But there's something even more curious about the entire chain of events. According to an August 23 KVUE News report, the RRISD Student Health Advisory Committee recommended that the district switch to an "abstinence plus" sex education program. Then on October 17, the Round Rock Leader also reported that:
"Members of the district's School Health Advisory Committee presented a recommendation to trustees in August, to teach an abstinence-plus sex education curriculum instead of the current abstinence-comprehensive curriculum.So who is on the Student Health Advisory Committee (SHAC) and how are committee members chosen? According to the Texas Education Code, Chapter 28.004,
The board of trustees of each school district shall establish a local school health advisory council to assist the district in ensuring that local community values are reflected in the district's health education instruction. (emphasis added)TEC 28.004 also states that the Board of Trustees shall appoint at least five members to the council, and that the majority of the members must be parents who are not employed by the district. Furthermore, the code requires that the SHAC provide "a detailed explanation of the council's activities."
So where is this detailed explanation for the activities of the RRISD SHAC?
It's hard to say. The RRISD SHAC Annual Report for 2011-12 only mentions "program speakers," but no actual members, nor who compiled the report. The only references that can be found to the composition of the committee indicate that Mary McGuire is the RRISD SHAC Chair, and Christine Javonavic is the Co-Chair, but this is not listed on the Annual Report.
I did speak to one gentleman who has attended all of the RRISD SHAC events, a Mr. Lynn Williams. Mr. Williams had called the school district last year to ask to be on the committee, and since then has been receiving email notifications for the four annual meetings. According to Mr. Williams, however, the meetings have only consisted of presentations from guest speakers; there has been no sign-in sheet, roll call, etc.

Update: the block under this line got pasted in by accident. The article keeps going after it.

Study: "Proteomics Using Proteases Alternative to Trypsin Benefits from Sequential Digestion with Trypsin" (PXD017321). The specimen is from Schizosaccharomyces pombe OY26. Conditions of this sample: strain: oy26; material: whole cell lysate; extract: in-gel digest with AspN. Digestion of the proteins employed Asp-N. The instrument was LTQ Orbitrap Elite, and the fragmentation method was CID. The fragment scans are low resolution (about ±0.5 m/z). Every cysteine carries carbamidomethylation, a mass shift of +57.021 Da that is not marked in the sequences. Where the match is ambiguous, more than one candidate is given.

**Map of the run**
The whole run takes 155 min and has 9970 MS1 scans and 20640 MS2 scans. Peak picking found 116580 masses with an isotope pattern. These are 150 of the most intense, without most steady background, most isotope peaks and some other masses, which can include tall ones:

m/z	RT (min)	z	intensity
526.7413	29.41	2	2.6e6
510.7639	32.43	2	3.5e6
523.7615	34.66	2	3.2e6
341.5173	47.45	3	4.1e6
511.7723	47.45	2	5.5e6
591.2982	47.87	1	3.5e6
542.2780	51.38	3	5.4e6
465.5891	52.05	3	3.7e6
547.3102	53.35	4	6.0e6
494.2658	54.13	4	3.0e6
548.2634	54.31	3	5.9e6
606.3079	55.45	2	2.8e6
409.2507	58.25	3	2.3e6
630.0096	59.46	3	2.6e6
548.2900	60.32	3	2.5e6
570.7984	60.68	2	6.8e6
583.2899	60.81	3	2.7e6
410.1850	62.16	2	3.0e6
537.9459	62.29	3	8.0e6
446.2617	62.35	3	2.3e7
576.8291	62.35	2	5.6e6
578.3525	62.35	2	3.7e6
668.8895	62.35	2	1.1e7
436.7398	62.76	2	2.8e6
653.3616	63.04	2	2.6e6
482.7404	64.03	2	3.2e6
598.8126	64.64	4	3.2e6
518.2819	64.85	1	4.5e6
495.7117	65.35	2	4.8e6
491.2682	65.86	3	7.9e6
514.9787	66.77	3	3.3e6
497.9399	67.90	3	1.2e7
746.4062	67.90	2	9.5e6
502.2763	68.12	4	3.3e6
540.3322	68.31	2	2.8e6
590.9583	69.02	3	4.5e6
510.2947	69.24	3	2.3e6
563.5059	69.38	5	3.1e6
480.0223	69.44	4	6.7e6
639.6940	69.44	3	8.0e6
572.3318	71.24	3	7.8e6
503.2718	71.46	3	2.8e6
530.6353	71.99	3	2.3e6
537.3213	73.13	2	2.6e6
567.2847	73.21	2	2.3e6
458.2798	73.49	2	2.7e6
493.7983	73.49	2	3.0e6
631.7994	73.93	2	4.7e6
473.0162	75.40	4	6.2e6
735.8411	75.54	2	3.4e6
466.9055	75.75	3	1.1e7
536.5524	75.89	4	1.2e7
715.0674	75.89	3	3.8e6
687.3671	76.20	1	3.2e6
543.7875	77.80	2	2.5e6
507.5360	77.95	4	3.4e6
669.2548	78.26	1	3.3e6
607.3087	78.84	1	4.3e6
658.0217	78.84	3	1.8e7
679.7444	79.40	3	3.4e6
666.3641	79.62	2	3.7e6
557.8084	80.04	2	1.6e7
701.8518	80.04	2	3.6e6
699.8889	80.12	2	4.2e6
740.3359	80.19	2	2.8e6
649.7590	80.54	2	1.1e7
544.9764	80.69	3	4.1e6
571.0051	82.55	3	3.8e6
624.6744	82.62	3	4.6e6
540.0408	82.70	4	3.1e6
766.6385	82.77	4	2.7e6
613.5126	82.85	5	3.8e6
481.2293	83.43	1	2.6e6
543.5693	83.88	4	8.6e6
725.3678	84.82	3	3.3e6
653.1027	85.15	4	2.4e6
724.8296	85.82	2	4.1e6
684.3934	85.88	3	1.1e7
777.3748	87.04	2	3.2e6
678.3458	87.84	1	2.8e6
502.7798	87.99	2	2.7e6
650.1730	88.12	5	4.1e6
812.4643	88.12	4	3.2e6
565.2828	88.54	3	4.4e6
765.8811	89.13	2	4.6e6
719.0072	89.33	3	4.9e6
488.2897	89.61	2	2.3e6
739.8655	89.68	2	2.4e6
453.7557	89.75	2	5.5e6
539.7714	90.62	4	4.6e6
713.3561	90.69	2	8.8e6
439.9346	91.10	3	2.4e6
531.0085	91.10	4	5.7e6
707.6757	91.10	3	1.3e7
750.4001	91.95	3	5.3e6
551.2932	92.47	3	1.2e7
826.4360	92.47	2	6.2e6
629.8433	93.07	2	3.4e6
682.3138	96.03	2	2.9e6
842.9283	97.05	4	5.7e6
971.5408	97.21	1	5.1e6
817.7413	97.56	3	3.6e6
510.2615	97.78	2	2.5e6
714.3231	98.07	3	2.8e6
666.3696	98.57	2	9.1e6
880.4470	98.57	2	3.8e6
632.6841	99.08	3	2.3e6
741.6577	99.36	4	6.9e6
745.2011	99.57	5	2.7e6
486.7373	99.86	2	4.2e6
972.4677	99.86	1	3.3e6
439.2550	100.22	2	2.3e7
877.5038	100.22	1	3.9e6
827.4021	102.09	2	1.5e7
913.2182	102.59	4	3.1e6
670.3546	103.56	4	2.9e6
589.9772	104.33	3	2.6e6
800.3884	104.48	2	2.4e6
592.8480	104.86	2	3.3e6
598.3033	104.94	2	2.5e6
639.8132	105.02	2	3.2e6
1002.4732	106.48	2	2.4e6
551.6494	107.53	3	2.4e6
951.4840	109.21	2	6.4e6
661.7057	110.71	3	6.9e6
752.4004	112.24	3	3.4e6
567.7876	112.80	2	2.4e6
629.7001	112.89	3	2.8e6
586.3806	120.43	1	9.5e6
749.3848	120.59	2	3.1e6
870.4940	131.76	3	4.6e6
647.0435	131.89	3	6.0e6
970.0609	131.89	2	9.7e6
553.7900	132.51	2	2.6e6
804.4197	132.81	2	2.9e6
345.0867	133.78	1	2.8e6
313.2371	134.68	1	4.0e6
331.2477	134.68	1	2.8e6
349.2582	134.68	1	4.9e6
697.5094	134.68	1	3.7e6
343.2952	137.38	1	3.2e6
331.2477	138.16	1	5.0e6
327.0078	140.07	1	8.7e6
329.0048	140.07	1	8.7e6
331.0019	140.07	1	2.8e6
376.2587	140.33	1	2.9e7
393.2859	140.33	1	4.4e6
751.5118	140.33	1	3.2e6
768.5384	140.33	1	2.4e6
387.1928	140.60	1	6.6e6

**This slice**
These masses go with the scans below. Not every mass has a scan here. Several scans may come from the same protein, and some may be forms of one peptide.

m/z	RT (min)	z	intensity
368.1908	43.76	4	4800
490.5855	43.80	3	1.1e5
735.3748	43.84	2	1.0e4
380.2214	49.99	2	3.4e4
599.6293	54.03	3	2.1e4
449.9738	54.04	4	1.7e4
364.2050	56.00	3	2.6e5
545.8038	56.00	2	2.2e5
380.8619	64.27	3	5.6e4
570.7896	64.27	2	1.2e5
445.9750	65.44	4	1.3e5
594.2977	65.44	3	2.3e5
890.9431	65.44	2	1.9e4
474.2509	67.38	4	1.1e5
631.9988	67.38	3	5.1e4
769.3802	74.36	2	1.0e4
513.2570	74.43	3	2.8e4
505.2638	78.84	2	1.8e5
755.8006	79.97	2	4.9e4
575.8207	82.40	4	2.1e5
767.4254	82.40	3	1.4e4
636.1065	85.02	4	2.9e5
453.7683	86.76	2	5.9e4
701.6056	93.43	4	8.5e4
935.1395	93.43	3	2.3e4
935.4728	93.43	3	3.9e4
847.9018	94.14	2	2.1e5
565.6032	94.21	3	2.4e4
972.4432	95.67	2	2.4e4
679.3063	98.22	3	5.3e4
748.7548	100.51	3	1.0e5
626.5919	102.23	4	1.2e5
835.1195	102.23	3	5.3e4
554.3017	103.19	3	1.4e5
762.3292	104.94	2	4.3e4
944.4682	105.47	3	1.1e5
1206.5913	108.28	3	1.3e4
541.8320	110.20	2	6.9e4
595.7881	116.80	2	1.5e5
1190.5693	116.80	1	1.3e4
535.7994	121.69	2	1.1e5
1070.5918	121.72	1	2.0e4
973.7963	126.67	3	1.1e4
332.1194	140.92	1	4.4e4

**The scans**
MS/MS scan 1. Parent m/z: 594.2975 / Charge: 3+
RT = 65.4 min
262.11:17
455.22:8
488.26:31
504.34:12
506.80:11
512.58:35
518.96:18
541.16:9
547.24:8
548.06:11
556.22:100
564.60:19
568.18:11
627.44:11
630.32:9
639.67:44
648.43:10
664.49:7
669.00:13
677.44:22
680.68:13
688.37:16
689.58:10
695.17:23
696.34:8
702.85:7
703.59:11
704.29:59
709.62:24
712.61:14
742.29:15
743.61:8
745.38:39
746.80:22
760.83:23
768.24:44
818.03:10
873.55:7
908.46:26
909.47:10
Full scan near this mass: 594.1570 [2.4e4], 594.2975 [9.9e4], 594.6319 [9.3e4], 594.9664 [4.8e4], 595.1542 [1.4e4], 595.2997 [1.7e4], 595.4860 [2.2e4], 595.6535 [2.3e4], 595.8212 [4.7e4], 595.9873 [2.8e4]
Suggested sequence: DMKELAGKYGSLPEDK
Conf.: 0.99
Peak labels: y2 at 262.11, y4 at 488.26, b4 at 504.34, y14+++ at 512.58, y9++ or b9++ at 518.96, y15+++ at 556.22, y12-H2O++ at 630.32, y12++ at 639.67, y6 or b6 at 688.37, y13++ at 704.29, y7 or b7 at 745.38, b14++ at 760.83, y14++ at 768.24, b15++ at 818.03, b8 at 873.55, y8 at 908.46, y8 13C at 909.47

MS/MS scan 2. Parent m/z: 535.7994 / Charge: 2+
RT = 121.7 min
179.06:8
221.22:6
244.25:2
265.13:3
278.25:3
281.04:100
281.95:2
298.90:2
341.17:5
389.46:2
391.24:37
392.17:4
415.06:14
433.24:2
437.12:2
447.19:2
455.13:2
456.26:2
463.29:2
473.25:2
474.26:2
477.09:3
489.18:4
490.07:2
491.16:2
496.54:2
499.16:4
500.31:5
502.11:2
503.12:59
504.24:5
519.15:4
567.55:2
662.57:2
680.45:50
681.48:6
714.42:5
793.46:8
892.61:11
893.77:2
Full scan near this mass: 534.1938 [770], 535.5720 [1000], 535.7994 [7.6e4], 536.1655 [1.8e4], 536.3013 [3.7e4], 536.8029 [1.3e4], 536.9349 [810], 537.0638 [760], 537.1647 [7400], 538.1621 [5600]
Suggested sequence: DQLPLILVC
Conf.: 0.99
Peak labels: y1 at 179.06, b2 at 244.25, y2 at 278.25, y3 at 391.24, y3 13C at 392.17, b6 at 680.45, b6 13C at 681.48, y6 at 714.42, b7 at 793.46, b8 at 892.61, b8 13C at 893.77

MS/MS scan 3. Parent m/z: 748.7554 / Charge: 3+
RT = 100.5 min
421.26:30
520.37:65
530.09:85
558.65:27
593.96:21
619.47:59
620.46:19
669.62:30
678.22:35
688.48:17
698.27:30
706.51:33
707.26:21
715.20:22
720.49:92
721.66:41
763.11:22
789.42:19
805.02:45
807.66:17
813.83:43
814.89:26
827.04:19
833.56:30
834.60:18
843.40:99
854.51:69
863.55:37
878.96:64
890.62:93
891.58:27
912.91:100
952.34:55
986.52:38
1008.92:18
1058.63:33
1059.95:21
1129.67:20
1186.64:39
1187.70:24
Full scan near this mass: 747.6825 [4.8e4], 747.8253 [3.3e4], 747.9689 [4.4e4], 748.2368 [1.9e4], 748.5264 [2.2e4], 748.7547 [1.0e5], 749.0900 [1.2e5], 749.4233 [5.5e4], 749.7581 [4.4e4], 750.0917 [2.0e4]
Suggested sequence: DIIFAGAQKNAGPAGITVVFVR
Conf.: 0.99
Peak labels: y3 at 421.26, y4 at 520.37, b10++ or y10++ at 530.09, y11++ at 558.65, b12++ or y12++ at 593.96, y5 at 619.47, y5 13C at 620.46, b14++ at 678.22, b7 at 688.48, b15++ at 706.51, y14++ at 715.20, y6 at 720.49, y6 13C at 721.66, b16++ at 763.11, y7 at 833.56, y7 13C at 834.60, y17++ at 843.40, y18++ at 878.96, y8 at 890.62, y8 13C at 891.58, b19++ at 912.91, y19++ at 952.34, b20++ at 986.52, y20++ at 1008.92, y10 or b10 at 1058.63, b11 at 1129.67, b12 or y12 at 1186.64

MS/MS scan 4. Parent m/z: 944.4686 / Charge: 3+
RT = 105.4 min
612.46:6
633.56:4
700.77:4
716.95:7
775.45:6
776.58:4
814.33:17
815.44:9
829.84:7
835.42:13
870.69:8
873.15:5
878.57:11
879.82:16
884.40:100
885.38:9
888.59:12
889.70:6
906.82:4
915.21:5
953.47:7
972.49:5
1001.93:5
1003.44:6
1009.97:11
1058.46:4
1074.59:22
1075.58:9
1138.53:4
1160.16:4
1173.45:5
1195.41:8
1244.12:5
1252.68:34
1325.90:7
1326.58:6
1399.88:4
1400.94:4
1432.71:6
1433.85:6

Here is what is especially disturbing: Mr. Williams attended the June meeting where the "committee" supposedly recommended that the district adopt an "abstinence plus" program. (The SHAC Annual Report states "a motion was made," but does not tell us who motioned.) According to Mr. Williams, 12 people were in attendance, and again there was no sign-in or roll call taken. Attendees heard from two presenters, and then they were asked by a show of hands, "who thinks the school district should move to an abstinence plus program?" Mr. Williams states that 10 of the 12 raised their hands.
That, was how the formal recommendation was established?
Later Mr. Williams was shocked to learn that this was presented to the RRISD Board of Trustees as an official recommendation based on official proceedings.
There is a post on the Round Rock ISD website from October 18, 2012 that invites individuals to "Sign-up as a potential volunteer." Perhaps more parents from the community should take the initiative and ask for an appointment to the council?
Incidentally, when I began researching this topic, I found the RRISD SHAC Annual Report on the district's website, but it disappeared while I was writing. Happily, I had saved a copy which is now available on Google docs. I'm also puzzled as to why the media keeps referring to RRISD's SHAC as a 'committee' rather than a 'council.'
Not sure what's going on here, but I think there are many questions that need to be answered before the trustees take any RRISD SHAC too seriously.